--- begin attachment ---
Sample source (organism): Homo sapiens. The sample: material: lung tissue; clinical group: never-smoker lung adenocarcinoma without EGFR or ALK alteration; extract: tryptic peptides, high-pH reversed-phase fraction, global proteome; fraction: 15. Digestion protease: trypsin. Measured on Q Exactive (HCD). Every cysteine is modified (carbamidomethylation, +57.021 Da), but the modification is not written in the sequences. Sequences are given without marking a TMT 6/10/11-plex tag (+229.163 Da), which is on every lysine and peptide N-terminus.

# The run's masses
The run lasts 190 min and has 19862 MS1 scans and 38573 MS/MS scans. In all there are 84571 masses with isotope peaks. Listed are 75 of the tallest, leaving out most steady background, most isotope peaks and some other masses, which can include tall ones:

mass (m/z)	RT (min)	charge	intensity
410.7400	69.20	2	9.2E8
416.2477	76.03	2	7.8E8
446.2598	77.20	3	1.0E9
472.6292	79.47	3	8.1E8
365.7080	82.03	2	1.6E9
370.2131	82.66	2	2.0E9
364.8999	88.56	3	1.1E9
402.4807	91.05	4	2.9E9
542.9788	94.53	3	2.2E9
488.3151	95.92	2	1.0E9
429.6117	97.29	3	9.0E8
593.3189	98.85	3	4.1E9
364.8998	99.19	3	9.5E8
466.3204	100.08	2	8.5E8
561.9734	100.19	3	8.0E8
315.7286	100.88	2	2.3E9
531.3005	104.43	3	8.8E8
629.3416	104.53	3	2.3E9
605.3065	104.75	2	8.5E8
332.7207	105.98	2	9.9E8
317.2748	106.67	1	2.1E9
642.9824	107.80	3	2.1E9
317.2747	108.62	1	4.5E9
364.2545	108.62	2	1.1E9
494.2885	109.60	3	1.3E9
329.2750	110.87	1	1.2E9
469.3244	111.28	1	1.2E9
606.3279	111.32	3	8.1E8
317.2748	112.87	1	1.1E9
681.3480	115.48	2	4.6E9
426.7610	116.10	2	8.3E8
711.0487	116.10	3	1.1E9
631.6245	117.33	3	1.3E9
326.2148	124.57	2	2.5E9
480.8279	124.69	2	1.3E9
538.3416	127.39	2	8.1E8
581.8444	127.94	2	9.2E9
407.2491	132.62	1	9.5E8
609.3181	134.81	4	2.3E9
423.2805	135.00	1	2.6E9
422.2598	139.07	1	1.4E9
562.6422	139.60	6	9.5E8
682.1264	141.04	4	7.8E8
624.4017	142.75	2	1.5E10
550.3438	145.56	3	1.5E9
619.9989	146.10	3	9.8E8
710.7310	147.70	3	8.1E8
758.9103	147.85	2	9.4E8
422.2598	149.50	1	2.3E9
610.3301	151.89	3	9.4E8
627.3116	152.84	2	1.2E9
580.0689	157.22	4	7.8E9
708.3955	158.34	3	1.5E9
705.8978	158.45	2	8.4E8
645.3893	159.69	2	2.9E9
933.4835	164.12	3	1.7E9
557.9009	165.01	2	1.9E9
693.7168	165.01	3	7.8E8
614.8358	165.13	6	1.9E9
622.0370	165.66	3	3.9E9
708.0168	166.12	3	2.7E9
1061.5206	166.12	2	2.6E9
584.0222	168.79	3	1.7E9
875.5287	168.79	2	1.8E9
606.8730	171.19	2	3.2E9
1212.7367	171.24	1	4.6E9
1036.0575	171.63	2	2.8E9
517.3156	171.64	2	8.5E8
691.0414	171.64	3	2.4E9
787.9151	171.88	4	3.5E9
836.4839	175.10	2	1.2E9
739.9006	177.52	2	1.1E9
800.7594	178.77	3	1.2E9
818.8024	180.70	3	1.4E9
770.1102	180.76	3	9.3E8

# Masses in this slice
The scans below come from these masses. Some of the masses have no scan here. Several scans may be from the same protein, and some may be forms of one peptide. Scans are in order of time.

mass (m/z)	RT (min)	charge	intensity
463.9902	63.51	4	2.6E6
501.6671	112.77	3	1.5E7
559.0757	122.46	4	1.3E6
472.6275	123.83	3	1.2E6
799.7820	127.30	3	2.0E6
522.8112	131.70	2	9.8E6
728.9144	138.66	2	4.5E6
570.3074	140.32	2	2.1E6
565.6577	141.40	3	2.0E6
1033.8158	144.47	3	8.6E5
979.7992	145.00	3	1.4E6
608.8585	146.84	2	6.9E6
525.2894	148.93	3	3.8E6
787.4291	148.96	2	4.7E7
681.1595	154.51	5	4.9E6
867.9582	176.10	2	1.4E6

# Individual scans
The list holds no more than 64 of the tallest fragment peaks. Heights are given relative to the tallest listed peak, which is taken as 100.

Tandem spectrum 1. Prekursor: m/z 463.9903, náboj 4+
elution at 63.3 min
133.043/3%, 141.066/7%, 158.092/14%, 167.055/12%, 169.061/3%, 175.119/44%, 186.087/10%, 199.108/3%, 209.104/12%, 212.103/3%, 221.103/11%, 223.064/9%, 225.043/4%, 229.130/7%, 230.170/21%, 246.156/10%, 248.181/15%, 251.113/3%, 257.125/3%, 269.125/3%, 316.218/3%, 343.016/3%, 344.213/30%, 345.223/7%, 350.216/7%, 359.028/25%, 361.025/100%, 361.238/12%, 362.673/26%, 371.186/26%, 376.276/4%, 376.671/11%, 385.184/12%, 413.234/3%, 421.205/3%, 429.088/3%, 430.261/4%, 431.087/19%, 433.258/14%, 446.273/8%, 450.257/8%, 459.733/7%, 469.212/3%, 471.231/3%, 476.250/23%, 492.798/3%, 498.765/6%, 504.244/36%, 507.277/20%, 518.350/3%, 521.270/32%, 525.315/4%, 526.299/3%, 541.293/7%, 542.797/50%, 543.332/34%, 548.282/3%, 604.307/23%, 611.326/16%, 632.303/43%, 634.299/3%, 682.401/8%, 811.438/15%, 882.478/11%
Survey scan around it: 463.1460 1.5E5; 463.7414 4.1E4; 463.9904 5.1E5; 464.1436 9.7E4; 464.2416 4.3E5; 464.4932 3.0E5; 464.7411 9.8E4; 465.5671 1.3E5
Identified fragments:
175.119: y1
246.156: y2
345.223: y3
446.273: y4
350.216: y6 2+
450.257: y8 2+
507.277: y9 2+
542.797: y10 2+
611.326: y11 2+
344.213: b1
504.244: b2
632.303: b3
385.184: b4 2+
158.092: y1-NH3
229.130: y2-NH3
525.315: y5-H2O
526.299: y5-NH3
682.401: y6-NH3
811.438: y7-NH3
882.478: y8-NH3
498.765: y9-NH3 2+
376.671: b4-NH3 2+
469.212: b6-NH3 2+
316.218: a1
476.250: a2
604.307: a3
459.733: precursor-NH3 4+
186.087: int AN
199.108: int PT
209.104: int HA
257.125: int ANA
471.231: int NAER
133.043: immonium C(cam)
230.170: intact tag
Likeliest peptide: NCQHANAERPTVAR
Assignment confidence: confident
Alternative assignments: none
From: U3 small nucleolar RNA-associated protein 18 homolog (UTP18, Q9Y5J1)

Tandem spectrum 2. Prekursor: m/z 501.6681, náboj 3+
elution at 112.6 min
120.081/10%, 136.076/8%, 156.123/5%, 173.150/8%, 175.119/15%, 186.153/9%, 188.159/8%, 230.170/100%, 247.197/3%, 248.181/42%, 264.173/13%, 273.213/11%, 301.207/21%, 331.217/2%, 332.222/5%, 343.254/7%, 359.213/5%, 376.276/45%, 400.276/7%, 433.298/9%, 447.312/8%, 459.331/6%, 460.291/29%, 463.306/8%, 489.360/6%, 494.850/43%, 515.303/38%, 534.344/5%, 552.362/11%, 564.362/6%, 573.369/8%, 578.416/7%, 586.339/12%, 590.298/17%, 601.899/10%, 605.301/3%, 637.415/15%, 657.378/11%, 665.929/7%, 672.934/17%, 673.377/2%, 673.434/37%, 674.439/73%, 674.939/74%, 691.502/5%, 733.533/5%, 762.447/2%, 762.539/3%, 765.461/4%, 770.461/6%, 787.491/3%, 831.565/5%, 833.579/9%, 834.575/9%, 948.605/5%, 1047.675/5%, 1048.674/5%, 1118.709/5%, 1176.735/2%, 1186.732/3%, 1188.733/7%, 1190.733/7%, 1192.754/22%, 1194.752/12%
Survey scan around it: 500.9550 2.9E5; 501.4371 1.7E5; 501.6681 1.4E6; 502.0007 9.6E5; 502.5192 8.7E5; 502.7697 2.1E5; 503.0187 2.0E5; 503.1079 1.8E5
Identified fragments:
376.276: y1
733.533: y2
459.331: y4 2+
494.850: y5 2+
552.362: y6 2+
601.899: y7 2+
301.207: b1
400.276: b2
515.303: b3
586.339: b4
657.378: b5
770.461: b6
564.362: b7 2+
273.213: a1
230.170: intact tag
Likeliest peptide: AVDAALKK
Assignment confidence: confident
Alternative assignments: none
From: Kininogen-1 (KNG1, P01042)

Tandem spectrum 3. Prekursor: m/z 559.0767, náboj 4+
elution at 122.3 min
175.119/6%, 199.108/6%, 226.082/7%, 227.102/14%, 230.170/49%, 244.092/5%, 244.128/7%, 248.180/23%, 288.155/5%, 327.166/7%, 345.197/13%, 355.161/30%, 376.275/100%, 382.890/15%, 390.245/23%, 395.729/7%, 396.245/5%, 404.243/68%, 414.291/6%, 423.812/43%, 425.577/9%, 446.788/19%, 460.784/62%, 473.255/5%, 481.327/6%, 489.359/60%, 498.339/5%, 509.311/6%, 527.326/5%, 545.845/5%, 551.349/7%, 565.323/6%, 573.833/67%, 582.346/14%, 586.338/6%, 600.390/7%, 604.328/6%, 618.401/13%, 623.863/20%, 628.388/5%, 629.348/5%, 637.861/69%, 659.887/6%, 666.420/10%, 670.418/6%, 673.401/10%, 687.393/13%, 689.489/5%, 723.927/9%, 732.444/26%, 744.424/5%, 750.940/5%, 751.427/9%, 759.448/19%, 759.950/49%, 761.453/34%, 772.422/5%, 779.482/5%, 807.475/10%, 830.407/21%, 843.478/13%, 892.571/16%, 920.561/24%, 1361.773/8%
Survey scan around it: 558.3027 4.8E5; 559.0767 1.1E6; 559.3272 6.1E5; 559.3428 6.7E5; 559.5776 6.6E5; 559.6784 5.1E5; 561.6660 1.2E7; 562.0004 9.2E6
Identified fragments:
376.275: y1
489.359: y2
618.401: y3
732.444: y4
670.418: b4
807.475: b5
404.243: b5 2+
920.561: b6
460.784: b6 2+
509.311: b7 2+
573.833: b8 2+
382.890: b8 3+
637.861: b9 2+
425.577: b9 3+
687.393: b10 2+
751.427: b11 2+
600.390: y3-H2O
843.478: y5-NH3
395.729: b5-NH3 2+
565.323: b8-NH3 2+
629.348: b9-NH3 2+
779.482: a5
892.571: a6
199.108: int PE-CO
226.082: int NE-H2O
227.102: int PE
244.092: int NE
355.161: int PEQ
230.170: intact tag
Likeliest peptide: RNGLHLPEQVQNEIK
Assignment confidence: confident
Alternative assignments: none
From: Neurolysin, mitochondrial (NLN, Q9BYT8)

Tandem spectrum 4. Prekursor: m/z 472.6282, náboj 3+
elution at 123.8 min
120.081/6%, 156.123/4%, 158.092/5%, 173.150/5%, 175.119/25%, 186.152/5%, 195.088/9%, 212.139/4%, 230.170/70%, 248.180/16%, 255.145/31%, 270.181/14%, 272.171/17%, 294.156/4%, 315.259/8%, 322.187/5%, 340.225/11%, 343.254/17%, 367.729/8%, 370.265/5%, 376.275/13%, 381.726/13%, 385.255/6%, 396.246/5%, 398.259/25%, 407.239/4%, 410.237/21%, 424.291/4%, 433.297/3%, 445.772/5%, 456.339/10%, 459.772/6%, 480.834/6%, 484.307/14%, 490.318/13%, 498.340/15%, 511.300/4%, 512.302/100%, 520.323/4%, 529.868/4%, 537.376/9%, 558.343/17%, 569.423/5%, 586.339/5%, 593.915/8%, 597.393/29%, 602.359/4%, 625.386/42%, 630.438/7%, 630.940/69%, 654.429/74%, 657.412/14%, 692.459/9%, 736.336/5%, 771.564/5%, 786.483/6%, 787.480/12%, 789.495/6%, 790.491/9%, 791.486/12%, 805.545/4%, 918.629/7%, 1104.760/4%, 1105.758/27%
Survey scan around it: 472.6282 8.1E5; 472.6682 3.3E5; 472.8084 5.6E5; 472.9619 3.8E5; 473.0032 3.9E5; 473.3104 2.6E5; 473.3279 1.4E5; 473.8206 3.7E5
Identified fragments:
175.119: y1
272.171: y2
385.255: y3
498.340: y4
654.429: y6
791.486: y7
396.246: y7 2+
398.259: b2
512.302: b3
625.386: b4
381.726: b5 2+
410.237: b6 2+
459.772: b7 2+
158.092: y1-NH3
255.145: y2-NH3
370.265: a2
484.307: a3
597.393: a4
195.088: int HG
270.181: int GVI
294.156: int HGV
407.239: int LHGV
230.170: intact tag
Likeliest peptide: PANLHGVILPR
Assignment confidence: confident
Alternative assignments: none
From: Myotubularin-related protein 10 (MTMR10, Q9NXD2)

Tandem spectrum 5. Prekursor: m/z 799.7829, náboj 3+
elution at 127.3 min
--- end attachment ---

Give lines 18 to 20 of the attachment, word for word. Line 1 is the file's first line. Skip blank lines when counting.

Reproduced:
466.3204	100.08	2	8.5E8
561.9734	100.19	3	8.0E8
315.7286	100.88	2	2.3E9